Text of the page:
Francesca Rudkin is an entertainment reviewer for NZ Herald.

Movie review: Hysteria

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Maggie Gyllenhaal in Hysteria. Photo / Supplied
Maggie Gyllenhaal in Hysteria. Photo / Supplied

Hysteria might be about the invention of the vibrator, but its account of this chapter in sexual history is both amusing and dignified. Director Tanya Wexler's mildly risque film is, in fact, a very pretty, well-designed costume drama and a delightful romantic comedy - the sort of thing you could recommend to your open-minded mother.

Hugh Dancy is Dr Mortimer Granville, an idealistic young physician who struggles to hold down a job in London in the 1880s due to his progressive views on germs. He finally finds regular employment with Dr Robert Dalrymple (Jonathan Pryce), London's "foremost specialist in women's medicine", who is a dab hand at administering pelvic massages to wealthy housewives diagnosed with the medical condition "hysteria".

The arrival of the handsome young doctor leads to a drastic rise in the number of women in London suffering from the hysteria symptoms of "weeping, nymphomania, frigidity, melancholia, and anxiety". Granville quickly becomes indispensable, engaged to Dr Dalrymple's polite young daughter Emily (Felicity Jones), and expected to take over the practice.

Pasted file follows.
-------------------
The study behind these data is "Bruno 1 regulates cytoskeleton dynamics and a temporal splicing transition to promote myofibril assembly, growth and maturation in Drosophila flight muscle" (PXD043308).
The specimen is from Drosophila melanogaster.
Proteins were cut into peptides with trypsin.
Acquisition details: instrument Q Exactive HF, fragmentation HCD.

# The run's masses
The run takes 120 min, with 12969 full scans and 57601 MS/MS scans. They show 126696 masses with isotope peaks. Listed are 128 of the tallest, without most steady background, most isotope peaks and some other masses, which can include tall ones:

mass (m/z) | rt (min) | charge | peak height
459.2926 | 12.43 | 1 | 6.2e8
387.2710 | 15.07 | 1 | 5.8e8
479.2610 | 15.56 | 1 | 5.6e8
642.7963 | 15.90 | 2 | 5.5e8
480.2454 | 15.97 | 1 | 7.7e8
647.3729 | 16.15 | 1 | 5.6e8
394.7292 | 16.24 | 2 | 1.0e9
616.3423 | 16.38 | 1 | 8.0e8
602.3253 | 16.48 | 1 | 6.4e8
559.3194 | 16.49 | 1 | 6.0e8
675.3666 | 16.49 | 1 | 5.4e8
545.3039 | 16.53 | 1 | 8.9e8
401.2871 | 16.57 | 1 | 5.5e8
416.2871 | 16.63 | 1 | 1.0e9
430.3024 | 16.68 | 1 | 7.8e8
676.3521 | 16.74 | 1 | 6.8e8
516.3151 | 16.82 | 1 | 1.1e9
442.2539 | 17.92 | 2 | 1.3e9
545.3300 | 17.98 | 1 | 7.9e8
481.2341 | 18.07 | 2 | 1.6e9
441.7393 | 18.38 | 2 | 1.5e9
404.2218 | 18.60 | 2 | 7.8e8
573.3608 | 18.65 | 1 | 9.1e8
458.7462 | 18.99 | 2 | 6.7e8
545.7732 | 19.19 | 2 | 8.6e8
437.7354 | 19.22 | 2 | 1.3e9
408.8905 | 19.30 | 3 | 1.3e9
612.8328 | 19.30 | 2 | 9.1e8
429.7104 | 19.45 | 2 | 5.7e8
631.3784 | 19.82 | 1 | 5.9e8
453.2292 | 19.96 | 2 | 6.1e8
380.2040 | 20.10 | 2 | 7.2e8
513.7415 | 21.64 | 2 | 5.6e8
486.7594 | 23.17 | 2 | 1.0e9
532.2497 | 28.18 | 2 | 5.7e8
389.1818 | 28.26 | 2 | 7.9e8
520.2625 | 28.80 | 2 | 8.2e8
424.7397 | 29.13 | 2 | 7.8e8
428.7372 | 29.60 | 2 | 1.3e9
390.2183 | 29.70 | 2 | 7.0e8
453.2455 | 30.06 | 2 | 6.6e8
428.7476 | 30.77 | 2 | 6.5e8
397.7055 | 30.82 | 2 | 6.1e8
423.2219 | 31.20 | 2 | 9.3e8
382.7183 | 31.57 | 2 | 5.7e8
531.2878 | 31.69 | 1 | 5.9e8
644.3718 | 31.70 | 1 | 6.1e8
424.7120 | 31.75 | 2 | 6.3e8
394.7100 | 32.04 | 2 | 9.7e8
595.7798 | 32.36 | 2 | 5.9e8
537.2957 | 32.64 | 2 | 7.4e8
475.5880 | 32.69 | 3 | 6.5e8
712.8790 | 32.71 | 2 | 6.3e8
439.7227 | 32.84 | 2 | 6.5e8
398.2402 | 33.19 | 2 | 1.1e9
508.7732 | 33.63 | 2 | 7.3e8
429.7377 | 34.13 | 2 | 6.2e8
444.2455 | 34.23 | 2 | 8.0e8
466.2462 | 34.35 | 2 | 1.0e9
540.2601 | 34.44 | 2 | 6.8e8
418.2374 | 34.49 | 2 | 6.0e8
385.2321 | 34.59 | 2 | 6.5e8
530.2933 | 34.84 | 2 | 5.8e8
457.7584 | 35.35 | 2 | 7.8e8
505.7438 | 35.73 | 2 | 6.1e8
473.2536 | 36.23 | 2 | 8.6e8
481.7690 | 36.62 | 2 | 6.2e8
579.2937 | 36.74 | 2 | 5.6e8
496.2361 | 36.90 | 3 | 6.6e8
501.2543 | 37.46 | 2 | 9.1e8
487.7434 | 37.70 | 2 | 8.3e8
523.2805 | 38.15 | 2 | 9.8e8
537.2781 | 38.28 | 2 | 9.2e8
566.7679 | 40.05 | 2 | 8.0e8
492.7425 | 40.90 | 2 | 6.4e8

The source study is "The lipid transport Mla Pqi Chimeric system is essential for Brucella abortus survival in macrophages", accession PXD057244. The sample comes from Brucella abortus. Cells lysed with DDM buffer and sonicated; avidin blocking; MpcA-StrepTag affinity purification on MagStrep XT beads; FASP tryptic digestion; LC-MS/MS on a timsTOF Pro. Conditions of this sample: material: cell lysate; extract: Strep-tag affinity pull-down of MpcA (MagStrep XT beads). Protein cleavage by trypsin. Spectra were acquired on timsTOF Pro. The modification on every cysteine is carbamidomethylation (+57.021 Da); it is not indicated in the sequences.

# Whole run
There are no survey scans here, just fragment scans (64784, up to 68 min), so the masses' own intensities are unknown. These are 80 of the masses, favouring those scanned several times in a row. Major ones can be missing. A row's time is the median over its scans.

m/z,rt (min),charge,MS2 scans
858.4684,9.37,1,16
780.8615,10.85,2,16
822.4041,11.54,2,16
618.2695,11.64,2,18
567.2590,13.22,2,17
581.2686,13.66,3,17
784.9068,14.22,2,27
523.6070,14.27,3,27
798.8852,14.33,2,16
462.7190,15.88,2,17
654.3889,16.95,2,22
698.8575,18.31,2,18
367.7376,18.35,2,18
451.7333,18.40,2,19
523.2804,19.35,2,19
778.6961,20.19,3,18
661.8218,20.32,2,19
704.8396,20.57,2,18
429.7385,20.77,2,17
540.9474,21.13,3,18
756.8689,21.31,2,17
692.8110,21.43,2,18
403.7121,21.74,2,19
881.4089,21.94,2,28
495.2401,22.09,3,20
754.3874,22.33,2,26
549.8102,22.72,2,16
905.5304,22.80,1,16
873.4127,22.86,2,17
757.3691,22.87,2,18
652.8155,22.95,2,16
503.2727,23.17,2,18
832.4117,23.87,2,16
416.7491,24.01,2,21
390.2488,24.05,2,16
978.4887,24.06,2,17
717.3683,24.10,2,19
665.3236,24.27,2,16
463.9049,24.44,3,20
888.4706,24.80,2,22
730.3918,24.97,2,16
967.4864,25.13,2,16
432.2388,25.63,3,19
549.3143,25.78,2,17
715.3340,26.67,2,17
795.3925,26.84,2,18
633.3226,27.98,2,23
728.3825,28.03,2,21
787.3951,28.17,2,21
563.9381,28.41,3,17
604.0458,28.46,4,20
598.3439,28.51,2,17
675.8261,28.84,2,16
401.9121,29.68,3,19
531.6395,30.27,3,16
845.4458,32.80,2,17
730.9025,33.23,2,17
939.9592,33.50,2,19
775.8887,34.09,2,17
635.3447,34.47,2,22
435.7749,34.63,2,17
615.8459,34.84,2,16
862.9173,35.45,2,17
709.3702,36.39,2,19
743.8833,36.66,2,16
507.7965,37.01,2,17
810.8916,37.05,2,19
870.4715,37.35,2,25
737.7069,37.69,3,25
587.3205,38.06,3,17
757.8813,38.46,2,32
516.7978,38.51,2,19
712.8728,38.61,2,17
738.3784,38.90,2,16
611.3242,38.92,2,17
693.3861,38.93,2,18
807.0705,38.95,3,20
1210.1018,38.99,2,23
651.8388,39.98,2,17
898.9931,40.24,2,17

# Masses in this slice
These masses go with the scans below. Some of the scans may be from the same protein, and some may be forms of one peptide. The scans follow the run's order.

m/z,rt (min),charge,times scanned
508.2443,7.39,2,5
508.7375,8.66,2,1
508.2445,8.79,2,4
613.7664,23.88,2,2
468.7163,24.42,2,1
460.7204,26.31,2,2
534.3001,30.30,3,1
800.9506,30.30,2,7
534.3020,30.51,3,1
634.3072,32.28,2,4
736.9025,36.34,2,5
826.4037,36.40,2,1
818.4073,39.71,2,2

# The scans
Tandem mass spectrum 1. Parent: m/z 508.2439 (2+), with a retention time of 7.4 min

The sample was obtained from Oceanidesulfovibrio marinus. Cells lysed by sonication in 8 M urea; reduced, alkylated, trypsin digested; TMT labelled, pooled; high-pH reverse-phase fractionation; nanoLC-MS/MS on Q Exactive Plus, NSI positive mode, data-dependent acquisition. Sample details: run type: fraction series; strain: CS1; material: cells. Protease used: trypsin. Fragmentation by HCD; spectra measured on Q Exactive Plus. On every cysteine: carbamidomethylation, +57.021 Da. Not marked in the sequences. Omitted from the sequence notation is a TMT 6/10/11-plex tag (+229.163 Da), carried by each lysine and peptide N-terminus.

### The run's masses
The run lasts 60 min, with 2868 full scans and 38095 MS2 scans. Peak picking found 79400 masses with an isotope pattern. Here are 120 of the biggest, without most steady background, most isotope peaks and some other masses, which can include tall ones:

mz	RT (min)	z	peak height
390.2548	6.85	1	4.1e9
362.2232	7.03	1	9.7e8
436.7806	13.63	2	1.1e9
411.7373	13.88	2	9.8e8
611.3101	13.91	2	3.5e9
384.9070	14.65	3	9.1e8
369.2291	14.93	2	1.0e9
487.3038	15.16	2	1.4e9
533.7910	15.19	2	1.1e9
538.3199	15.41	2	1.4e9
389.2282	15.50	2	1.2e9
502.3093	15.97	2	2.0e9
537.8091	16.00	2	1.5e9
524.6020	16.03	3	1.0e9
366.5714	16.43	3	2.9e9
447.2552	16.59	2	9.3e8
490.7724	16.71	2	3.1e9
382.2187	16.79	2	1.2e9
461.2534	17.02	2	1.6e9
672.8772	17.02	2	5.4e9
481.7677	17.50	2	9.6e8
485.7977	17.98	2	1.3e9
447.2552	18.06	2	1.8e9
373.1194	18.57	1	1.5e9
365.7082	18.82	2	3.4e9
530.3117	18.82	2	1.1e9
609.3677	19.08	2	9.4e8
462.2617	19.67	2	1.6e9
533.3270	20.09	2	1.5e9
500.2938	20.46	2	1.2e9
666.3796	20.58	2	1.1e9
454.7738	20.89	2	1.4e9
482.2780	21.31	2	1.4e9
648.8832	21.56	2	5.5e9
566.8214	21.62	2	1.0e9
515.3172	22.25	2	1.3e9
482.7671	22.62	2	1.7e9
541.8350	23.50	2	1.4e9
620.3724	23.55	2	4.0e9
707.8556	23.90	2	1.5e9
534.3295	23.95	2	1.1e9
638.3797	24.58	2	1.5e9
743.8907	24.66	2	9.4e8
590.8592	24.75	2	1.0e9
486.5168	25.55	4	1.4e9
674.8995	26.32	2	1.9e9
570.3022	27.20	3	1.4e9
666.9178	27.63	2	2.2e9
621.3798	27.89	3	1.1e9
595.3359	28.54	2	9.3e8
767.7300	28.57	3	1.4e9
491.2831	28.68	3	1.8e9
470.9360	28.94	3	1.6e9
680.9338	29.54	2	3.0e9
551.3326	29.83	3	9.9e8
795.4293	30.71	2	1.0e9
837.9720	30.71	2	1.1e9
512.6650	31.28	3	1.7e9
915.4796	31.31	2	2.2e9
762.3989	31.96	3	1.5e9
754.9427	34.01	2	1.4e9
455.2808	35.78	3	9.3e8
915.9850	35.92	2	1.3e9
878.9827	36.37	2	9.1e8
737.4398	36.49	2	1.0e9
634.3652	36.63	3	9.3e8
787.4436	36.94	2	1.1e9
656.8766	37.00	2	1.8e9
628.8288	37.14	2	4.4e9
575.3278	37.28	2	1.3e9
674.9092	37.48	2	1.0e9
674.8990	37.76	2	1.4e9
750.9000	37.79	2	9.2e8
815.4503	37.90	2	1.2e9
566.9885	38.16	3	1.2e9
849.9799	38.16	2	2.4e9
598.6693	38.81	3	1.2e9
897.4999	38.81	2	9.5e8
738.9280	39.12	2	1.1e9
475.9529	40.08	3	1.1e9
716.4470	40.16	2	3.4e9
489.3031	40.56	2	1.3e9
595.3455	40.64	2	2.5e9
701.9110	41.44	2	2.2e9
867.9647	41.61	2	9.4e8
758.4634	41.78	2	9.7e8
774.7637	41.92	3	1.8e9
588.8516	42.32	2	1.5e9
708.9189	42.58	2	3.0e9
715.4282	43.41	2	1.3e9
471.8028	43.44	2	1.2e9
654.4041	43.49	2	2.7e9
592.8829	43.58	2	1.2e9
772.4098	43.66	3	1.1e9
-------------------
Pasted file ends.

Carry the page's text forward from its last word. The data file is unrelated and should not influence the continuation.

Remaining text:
Granville is, however, confronted by obstacles. He begins suffering from debilitating hand cramps, and is flustered by Emily's feminist sister Charlotte (Gyllenhaal) who is constantly challenging him to put his education to better use.

It's nicely cast, with everyone on board and hamming it up to keep the storytelling tongue-in-cheek. Some do it better than others, but nobody does it better than Rupert Everett as Granville's wealthy best friend and inventor Edmund St. John-Smythe. He's witty and edgy without going over the top (unlike a few of his cast-mates) and it's a pity he doesn't feature more, especially as it's Edmund who comes up with the bright idea of how to save Granville's career.

Though Wexler nicely incorporates observations on the prudish social mores of the Victorian era, the emergence of new technology and the growth of the feminist movement, she leans too much towards the farcical and Hysteria becomes cute rather than clever. Hysteria isn't hysterical, but it's a light-hearted romp that will create its own buzz.

Stars: 3/5
Cast: Hugh Dancy, Maggie Gyllenhaal
Director: Tanya Wexler
Running time: 99 mins
Rating: M (Sexual references)
Verdict: A pretty and amusing farce about a sex toy.


- NZ Herald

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